Published on March 15, 2022
In 1999, the Prevent Cancer Foundation led the charge to have March designated as National Colorectal Cancer Awareness Month by the White House and both houses of Congress. Now, more than 20 years later, the important work of reducing colorectal cancer diagnoses and deaths continues. We are grateful that President Biden recognizes the importance of raising awareness of this disease and officially designated March 2022 as National Colorectal Cancer Awareness Month.
Colorectal cancer disproportionately affects the Black community, where the rates are the highest of any racial/ethnic group in the US. African Americans are about 20% more likely to get colorectal cancer and about 40% more likely to die from it than most other groups. Increasing access to screenings, like the recently expanded coverage for colonoscopies when needed as a follow-up to a non-invasive colorectal cancer screening test, is essential to reducing disparities in colorectal cancer prevention and early detection.
During National Colorectal Cancer Awareness Month, the Prevent Cancer Foundation encourages people to start screening at age 45 if you’re at an average risk. If you have certain risk factors, you may need to start screening sooner or get screened more often–talk to your health care provider to determine the best course of action for you. If you’ve put off scheduling your colorectal cancer screening during the pandemic, find a provider and get your appointment Back on the Books today.
On February 10, the Centers for Medicare and Medicaid Services (CMS) announced an update to its lung cancer screening eligibility guidelines for people covered by Medicare to more closely align with the U.S. Preventive Services Task Force (USPSTF) recommendations. The CMS update means more Americans will be eligible to receive lifesaving lung cancer screenings at no cost. CMS will lower the recommended screening age from 55 to 50 years (it goes up to 77 years) and reduce criteria for tobacco smoking history from at least 30 pack-years to 20 pack-years. (A “pack year” is the equivalent of smoking one pack per day for a year). The expanded Medicare recommendation aims to address racial disparities associated with lung cancer, given evidence that one third of patients who are Black are diagnosed with lung cancer before age 55. Women will also benefit from the expanded screening eligibility, as lung cancer diagnoses have risen 84% among women over the past 42 years while dropping 36% among men over the same period.
The Prevent Cancer Foundation has long been an advocate for lung cancer screening and commends CMS for expanding access to screening. Still, the Foundation urges CMS to go even further by including additional risks for lung cancer in the eligibility criteria, such as environmental tobacco smoke and risks not related to tobacco, such as occupational exposures and exposure to radon. Implementing theses changes would go further in expanding access to screening and reducing lung cancer health disparities for Black people and women.
Friday, March 4, is International HPV Awareness Day. Human papillomavirus (HPV) is a very common infection and nearly all sexually active men and women get one of the many strains of the virus at some point. HPV is spread through vaginal, anal or oral sex, and you can contract HPV from an infected person who has no symptoms. Most HPV infections clear up within two years, but some strains can cause cancer. Fortunately, a vaccine exists to protect against HPV-related cancers.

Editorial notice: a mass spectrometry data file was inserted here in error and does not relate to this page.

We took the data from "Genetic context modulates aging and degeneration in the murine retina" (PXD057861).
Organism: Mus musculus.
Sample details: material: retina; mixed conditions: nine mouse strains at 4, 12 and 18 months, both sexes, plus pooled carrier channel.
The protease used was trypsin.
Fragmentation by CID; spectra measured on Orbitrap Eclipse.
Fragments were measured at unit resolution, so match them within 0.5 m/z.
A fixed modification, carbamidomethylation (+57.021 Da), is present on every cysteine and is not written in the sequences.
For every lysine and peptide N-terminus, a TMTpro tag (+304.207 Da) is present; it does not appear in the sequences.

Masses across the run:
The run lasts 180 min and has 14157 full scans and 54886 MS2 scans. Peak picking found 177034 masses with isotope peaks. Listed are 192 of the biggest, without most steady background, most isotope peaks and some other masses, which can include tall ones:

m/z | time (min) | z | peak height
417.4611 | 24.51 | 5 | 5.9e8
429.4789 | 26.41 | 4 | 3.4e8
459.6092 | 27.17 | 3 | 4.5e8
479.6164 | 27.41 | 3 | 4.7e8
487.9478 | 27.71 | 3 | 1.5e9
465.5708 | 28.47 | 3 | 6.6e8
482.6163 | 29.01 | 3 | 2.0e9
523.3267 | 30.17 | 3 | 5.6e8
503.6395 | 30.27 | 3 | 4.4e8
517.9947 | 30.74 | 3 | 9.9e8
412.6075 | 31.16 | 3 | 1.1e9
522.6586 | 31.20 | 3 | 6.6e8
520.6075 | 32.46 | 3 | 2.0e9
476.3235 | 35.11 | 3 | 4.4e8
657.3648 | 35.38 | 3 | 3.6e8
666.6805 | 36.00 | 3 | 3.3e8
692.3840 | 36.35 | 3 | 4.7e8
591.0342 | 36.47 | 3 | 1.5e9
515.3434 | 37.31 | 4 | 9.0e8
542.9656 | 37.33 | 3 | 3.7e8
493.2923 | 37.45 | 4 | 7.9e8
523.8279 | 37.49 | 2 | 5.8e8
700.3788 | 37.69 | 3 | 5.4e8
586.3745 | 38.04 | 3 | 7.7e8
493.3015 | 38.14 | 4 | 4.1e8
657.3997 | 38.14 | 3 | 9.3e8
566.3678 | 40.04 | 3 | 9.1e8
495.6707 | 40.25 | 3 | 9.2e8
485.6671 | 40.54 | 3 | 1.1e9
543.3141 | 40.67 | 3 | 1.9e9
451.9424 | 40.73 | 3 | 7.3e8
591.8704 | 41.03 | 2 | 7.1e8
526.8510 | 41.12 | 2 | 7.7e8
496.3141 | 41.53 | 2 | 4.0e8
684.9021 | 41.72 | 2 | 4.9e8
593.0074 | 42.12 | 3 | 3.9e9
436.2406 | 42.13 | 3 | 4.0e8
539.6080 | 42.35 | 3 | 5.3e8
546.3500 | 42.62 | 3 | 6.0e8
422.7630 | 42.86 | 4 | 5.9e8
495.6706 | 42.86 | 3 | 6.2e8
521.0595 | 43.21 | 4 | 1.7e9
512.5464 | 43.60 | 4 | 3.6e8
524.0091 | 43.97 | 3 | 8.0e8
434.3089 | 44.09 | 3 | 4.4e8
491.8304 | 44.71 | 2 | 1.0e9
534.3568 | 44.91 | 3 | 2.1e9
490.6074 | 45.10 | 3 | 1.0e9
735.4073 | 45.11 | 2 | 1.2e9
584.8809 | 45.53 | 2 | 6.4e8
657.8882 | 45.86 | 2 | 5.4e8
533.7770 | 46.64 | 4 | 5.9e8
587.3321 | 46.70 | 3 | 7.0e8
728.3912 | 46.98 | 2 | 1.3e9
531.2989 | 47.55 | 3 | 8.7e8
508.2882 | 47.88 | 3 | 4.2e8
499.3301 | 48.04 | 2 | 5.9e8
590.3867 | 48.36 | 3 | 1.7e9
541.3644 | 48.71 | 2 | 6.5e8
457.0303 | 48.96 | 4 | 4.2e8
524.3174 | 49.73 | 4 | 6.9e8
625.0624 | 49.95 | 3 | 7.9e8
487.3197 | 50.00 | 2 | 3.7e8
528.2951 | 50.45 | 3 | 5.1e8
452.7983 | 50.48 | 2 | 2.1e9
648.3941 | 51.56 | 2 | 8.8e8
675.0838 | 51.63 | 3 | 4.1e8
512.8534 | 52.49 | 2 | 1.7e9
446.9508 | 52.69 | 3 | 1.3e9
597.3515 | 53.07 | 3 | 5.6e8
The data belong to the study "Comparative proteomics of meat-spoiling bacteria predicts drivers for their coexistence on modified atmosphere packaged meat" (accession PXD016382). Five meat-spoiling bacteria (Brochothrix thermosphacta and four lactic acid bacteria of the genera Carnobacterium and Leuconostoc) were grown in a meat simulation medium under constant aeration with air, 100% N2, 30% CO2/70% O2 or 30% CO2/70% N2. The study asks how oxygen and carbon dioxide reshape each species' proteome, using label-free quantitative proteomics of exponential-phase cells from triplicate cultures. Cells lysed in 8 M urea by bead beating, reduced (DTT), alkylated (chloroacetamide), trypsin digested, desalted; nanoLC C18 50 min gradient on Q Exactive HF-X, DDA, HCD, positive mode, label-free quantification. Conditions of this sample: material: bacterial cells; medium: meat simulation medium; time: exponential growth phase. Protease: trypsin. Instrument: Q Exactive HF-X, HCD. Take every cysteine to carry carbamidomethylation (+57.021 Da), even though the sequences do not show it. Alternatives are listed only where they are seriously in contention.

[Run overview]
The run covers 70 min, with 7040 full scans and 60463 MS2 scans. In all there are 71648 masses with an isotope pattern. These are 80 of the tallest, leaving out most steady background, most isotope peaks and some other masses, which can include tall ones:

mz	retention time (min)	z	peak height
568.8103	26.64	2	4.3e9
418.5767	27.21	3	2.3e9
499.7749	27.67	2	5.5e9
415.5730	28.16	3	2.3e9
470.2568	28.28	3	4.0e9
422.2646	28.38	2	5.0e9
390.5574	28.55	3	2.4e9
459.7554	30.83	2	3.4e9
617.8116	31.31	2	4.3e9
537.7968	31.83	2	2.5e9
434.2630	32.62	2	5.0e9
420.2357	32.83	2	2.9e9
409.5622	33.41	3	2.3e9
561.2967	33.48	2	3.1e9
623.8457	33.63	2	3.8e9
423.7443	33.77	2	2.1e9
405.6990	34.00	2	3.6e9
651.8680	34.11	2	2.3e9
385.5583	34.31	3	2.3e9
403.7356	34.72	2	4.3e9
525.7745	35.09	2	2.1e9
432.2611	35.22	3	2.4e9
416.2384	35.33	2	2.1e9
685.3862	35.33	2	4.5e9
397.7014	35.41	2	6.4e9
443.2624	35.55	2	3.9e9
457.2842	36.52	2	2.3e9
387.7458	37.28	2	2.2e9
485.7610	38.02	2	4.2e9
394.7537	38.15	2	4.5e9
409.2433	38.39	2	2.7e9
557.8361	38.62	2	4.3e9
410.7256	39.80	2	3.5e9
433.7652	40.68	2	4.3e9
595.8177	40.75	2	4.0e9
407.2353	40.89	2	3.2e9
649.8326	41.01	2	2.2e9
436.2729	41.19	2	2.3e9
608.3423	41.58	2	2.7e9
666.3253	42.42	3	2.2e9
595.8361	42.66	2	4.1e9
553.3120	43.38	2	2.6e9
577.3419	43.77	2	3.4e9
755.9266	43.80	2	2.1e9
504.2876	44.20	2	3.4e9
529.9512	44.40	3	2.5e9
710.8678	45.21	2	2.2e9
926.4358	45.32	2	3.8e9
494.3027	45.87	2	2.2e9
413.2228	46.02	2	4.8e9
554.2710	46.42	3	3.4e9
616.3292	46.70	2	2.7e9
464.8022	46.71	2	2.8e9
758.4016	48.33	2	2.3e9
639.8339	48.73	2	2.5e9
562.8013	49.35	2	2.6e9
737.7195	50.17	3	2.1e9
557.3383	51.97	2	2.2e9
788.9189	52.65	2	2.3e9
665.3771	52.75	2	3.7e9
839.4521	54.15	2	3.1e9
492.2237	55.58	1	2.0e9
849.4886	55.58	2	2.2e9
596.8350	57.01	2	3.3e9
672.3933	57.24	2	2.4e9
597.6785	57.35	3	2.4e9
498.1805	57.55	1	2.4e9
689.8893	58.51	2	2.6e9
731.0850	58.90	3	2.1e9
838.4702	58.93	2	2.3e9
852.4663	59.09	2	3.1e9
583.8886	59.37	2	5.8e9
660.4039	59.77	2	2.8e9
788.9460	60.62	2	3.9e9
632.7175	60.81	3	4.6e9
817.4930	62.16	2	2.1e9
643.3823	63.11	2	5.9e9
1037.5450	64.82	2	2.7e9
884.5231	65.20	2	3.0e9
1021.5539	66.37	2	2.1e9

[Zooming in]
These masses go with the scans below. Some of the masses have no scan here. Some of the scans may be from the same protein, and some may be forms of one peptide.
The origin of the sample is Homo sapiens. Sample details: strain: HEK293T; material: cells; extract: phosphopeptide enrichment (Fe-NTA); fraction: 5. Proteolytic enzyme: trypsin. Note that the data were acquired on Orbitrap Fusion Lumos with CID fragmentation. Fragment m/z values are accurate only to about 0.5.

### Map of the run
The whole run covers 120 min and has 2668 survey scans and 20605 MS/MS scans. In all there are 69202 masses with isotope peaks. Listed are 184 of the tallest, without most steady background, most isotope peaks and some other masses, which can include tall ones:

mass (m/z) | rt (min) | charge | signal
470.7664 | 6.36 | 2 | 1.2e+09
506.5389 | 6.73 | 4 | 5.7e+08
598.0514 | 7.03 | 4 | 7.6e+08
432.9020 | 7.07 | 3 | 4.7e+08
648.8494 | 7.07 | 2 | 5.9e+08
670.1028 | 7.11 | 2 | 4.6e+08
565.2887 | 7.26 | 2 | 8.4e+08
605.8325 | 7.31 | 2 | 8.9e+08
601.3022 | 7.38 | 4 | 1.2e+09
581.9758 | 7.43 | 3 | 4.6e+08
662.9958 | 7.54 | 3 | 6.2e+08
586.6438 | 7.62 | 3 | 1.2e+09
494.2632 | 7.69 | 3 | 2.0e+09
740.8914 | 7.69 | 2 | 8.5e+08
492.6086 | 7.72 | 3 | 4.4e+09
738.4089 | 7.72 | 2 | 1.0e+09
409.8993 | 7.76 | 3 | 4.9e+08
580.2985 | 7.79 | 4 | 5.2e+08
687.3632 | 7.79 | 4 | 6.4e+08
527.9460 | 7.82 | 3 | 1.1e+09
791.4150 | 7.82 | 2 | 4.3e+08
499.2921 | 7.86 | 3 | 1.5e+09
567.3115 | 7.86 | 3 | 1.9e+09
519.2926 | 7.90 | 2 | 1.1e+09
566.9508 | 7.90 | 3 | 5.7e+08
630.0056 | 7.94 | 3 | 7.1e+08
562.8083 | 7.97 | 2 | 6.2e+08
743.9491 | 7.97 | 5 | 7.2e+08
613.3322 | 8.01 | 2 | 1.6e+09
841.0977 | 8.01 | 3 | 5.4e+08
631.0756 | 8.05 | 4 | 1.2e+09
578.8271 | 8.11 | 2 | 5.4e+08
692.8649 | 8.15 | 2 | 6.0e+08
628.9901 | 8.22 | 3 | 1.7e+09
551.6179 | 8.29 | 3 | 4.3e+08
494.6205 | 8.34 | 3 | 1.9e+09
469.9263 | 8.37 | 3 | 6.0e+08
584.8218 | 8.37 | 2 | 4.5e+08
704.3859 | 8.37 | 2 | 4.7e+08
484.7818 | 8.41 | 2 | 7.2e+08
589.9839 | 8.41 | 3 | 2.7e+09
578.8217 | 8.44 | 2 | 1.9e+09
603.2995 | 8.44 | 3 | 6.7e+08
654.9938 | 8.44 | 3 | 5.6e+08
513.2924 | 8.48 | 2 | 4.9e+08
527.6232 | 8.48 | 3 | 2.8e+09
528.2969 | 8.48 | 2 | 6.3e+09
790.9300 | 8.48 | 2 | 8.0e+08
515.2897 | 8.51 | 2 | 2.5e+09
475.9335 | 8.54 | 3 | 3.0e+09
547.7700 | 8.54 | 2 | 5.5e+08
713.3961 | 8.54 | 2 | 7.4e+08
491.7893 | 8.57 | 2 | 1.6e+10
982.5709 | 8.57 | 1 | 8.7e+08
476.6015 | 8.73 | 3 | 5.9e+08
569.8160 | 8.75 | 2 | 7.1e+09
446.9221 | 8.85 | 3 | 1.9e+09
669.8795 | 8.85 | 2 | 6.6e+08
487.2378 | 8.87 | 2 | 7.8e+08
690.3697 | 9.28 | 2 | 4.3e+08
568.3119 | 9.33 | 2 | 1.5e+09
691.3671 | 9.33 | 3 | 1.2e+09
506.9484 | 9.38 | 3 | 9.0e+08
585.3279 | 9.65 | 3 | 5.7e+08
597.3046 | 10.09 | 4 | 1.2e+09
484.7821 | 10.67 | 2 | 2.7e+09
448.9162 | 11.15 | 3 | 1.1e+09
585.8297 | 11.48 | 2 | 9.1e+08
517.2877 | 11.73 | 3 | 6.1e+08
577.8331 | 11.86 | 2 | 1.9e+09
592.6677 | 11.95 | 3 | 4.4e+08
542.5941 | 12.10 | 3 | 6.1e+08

The most recent data from the Centers for Disease Control and Prevention (CDC) cites that more than 45,000 cases of HPV-related cancers are diagnosed each year. HPV is linked to at least six types of cancer, with cervical cancer being the most well-known. Other cancers linked to HPV included vulvar, vaginal, penile, anal and oropharyngeal (back of throat) cancers.
The Prevent Cancer Foundation seeks to improve access and education for HPV-related cancer prevention. In addition to supporting federal legislation, the Foundation recently conducted an environmental scan to identify states with low uptake rates of the HPV vaccine within Hispanic communities, specifically among adolescents and young adults. Learn more about our findings and recommendations.
Prevent Cancer Foundation is a proud supporter of Obesity Care Week (OCW) 2022. OCW is our chance to change the way we care for–and about–obesity. Being overweight or obese is linked to an overall increased risk of cancer. According to research from the American Cancer Society, excess body weight is thought to be responsible for about 11% of all cancers in women and about 5% of cancers in men in the United States, as well as about 7% of all cancer deaths. Despite extensive research and studies, stigma and misperceptions continue to negatively shape the way people with obesity are treated medically. From advocating for expanded access to obesity care to ending weight bias, OCW aims to raise awareness, educate and advocate for a better world for people living with obesity. To learn more about Obesity Care Week an sign up for alerts, visit ObesityCareWeek.org.